The Agriculture Minister warns the sector must focus on its role as a premium producer, not a general food exporter, to avoid being seen as a threat.
It's an equation Agriculture Minister Barnaby Joyce says is ridiculous.
Of the future three billion middle-class consumers in Southeast Asia, 60 million are now fed by Australia and the potential exists to double that.
The result according to some is that Australia will earn the title of the food bowl of Asia.
"It's ridiculous and read as a threat overseas," Mr Joyce told Sky News on Sunday.
"We're not going to be the food basket of Asia."
Mr Joyce warns that this type of rhetoric can damage Australia's agriculture, saying the nation cannot feed an estimated three billion-strong Southeast Asian middle class by 2030.
Within weeks the government will release a green paper with potential strategies to boost the sector and take advantage of opportunities in the region.
A white paper detailing the chosen strategy is expected by the end of the year.
The potential to become Asia's food bowl has been widely reported, and industry experts and some government figures have debated the issue.
But Mr Joyce said growth in Australia's agriculture industry was not a threat to Southeast Asian farmers and suggestions otherwise defied logic.
"Indonesian farmers don't want to hear that the only cattle that will be available for market will be Australian cattle," he said.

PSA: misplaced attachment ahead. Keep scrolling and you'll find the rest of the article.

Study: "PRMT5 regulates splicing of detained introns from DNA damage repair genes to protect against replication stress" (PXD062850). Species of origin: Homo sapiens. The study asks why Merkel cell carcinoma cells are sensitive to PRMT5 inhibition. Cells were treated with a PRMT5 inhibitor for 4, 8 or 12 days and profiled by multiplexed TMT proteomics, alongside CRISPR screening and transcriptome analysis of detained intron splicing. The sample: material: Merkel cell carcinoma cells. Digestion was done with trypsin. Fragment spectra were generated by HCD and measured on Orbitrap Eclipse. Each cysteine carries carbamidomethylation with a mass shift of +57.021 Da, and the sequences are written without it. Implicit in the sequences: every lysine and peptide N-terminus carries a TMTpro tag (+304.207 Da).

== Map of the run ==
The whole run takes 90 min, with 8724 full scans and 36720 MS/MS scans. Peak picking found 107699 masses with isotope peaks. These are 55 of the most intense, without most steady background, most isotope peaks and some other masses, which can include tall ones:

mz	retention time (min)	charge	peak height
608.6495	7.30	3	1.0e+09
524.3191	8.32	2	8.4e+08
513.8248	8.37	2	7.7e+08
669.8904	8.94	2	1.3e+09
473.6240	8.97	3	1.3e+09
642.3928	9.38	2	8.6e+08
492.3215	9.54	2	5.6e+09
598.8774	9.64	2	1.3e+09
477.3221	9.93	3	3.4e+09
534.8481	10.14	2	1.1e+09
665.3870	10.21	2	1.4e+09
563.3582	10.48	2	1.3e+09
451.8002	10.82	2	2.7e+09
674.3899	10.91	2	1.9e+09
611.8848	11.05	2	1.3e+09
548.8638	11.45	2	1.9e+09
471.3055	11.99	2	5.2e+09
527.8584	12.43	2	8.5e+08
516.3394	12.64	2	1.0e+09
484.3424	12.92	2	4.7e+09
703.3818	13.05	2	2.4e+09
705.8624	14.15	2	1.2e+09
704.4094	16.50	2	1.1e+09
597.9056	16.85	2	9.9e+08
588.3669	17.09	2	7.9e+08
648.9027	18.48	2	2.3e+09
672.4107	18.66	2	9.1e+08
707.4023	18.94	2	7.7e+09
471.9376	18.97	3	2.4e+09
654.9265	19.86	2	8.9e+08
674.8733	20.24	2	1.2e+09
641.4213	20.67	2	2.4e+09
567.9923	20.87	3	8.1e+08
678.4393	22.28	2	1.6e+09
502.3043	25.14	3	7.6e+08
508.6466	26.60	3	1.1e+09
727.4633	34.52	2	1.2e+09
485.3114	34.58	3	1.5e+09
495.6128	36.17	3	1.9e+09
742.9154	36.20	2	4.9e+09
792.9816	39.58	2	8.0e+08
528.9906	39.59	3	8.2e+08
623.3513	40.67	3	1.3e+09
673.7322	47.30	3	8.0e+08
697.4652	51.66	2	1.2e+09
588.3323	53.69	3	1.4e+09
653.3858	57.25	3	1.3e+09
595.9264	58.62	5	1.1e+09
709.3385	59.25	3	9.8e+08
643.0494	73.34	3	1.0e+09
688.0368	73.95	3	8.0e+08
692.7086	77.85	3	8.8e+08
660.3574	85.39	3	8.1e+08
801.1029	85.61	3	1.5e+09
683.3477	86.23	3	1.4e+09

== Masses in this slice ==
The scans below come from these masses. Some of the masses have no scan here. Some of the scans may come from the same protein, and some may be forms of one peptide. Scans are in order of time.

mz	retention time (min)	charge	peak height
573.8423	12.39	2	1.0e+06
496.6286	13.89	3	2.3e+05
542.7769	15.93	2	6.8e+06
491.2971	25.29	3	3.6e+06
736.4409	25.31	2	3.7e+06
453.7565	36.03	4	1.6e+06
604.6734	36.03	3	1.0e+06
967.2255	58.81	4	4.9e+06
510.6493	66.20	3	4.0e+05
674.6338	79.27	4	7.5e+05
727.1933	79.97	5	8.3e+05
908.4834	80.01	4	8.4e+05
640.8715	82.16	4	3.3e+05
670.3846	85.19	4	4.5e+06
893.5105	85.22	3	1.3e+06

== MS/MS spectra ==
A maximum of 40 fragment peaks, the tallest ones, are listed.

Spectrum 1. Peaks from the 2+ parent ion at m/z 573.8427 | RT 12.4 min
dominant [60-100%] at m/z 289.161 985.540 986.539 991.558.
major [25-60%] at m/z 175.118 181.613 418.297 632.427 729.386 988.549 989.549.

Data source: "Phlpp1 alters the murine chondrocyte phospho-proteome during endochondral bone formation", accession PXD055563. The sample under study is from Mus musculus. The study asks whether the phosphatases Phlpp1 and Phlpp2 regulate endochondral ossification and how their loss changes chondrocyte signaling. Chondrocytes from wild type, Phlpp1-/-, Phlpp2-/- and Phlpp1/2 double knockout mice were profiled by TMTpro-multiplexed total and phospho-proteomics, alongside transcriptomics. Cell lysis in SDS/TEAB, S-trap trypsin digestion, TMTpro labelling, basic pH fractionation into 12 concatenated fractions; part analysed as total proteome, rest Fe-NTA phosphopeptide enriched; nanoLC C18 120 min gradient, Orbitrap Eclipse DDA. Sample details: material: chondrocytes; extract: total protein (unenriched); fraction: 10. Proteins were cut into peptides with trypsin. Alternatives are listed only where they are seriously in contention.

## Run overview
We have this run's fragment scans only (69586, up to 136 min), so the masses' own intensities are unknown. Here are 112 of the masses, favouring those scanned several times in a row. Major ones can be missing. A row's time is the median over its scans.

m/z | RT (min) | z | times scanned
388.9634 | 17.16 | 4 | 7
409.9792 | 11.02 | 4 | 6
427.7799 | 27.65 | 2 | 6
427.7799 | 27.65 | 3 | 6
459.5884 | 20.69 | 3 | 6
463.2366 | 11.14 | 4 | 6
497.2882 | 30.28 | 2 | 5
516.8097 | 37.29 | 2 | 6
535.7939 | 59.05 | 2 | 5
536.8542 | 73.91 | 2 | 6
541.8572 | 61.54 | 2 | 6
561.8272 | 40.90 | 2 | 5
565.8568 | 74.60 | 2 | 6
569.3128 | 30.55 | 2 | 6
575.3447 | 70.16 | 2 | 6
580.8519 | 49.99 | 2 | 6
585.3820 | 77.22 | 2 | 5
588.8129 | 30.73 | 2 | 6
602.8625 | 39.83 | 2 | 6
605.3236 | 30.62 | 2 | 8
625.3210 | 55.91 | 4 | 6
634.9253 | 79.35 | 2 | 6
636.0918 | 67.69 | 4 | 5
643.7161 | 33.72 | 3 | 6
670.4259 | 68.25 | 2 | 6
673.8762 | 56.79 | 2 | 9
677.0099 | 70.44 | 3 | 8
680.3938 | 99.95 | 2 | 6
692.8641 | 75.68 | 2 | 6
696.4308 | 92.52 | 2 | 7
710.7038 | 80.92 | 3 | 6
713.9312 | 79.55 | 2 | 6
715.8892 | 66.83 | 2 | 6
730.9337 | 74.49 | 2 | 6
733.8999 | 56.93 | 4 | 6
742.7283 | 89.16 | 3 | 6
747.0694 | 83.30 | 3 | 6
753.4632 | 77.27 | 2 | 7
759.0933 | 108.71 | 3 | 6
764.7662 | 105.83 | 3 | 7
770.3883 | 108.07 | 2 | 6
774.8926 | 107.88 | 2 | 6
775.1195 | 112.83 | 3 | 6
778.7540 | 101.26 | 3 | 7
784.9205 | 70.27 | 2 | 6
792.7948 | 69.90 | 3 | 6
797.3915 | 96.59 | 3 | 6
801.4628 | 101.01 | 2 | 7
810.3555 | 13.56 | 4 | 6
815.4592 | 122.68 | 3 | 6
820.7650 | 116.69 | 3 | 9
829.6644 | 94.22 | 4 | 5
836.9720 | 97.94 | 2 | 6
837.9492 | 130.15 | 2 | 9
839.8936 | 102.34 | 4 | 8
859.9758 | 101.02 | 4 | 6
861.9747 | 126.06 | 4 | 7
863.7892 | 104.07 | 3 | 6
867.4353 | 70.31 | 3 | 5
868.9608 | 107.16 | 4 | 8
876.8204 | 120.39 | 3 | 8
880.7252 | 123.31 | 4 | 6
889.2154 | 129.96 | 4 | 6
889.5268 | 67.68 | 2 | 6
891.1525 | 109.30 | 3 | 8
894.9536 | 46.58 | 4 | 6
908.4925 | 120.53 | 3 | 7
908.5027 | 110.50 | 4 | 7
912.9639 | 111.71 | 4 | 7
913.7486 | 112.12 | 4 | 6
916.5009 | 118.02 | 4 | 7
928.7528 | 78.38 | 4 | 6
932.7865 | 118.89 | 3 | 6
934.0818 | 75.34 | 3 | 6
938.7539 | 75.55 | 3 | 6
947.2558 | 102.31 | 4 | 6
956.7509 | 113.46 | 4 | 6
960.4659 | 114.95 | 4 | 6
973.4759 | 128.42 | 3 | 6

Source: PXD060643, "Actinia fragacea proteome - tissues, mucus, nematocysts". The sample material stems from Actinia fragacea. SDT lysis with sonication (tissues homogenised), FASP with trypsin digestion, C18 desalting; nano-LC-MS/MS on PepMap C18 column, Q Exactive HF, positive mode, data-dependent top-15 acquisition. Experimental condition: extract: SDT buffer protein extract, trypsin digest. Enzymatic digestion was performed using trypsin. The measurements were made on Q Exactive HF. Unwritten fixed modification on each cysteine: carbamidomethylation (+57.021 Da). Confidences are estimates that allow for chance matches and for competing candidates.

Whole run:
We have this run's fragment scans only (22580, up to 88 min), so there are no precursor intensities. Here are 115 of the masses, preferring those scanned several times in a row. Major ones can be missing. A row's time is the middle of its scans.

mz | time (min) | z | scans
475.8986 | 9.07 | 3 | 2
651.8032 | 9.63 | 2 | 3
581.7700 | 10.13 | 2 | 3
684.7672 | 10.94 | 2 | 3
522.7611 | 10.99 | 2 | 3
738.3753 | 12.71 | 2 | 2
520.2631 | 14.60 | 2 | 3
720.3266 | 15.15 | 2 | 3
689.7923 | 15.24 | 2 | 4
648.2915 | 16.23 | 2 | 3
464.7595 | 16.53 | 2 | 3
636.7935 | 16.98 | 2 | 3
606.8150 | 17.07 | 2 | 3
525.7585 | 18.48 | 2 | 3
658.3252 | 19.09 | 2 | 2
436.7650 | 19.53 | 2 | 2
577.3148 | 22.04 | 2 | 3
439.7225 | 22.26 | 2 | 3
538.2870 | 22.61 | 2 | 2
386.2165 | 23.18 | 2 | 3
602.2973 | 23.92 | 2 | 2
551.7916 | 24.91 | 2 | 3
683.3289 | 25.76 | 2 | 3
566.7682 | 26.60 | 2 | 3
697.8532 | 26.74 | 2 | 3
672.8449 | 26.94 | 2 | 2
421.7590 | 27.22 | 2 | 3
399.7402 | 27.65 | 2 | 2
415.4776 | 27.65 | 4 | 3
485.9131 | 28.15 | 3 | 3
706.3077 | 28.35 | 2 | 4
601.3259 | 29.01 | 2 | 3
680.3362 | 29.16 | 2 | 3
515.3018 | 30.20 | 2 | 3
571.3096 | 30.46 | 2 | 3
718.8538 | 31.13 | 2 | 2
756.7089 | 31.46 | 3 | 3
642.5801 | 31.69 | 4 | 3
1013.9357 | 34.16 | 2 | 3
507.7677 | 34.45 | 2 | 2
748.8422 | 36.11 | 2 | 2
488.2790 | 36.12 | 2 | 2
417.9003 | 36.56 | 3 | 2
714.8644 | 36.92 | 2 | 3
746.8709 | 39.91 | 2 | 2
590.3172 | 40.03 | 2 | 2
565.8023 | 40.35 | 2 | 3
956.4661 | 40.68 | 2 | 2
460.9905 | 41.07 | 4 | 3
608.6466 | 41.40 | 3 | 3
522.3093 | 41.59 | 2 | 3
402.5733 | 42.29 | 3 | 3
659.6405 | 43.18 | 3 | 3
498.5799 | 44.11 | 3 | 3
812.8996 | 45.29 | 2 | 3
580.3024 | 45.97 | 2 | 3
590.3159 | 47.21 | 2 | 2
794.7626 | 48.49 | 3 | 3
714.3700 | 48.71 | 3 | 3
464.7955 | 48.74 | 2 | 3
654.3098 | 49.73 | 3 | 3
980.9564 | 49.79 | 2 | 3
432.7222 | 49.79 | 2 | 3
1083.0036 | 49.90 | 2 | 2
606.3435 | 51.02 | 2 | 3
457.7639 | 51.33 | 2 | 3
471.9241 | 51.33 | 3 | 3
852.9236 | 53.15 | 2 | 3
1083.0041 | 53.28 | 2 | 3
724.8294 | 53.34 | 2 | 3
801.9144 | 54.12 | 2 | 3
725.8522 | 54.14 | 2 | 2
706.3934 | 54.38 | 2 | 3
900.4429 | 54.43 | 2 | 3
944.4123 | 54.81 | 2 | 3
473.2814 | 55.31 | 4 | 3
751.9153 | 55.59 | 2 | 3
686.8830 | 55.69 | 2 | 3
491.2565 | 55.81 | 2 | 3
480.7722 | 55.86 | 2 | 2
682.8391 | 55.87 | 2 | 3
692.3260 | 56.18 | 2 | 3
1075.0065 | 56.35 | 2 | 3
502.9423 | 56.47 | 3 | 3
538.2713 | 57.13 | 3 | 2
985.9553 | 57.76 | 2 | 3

"We're going to be selling a premium product to a premium market."
Mr Joyce said there were significant opportunities to boost the Australian agriculture exports to Southeast Asia.
He is studying the NZ 100% Pure brand campaign and has been talking to state ministers about bringing Australian produce under a similar umbrella brand.
"If we all go off as rats and mice, here, there and everywhere, then we won't have a consistent approach," he said.
Another option to achieve Mr Joyce's target of doubling the nation's food export output is to make agriculture an investment option for super fund managers.
However, Mr Joyce - who as opposition finance spokesman notably mixed up million and billion - may need to check his maths again.
"We feed right now about 60 million people, if we doubled our production to 160 million people, we still couldn't even feed half of Indonesia," he said.
Even if Australia tripled its food output we would only be able to feed 120 million people in Asia, a region with a population of 2.5 billion, opposition agriculture spokesman Joel Fitzgibbon said.
"What Australia needs to do ... is to smartly look for niche, high return opportunities in Asia," he told AAP.
"It's about value not volume. Australia can only lift its output so much because it's only got limited land and water resources."
And while primary producers wait for up to six months for the minister's white paper, opportunities are being lost, he added.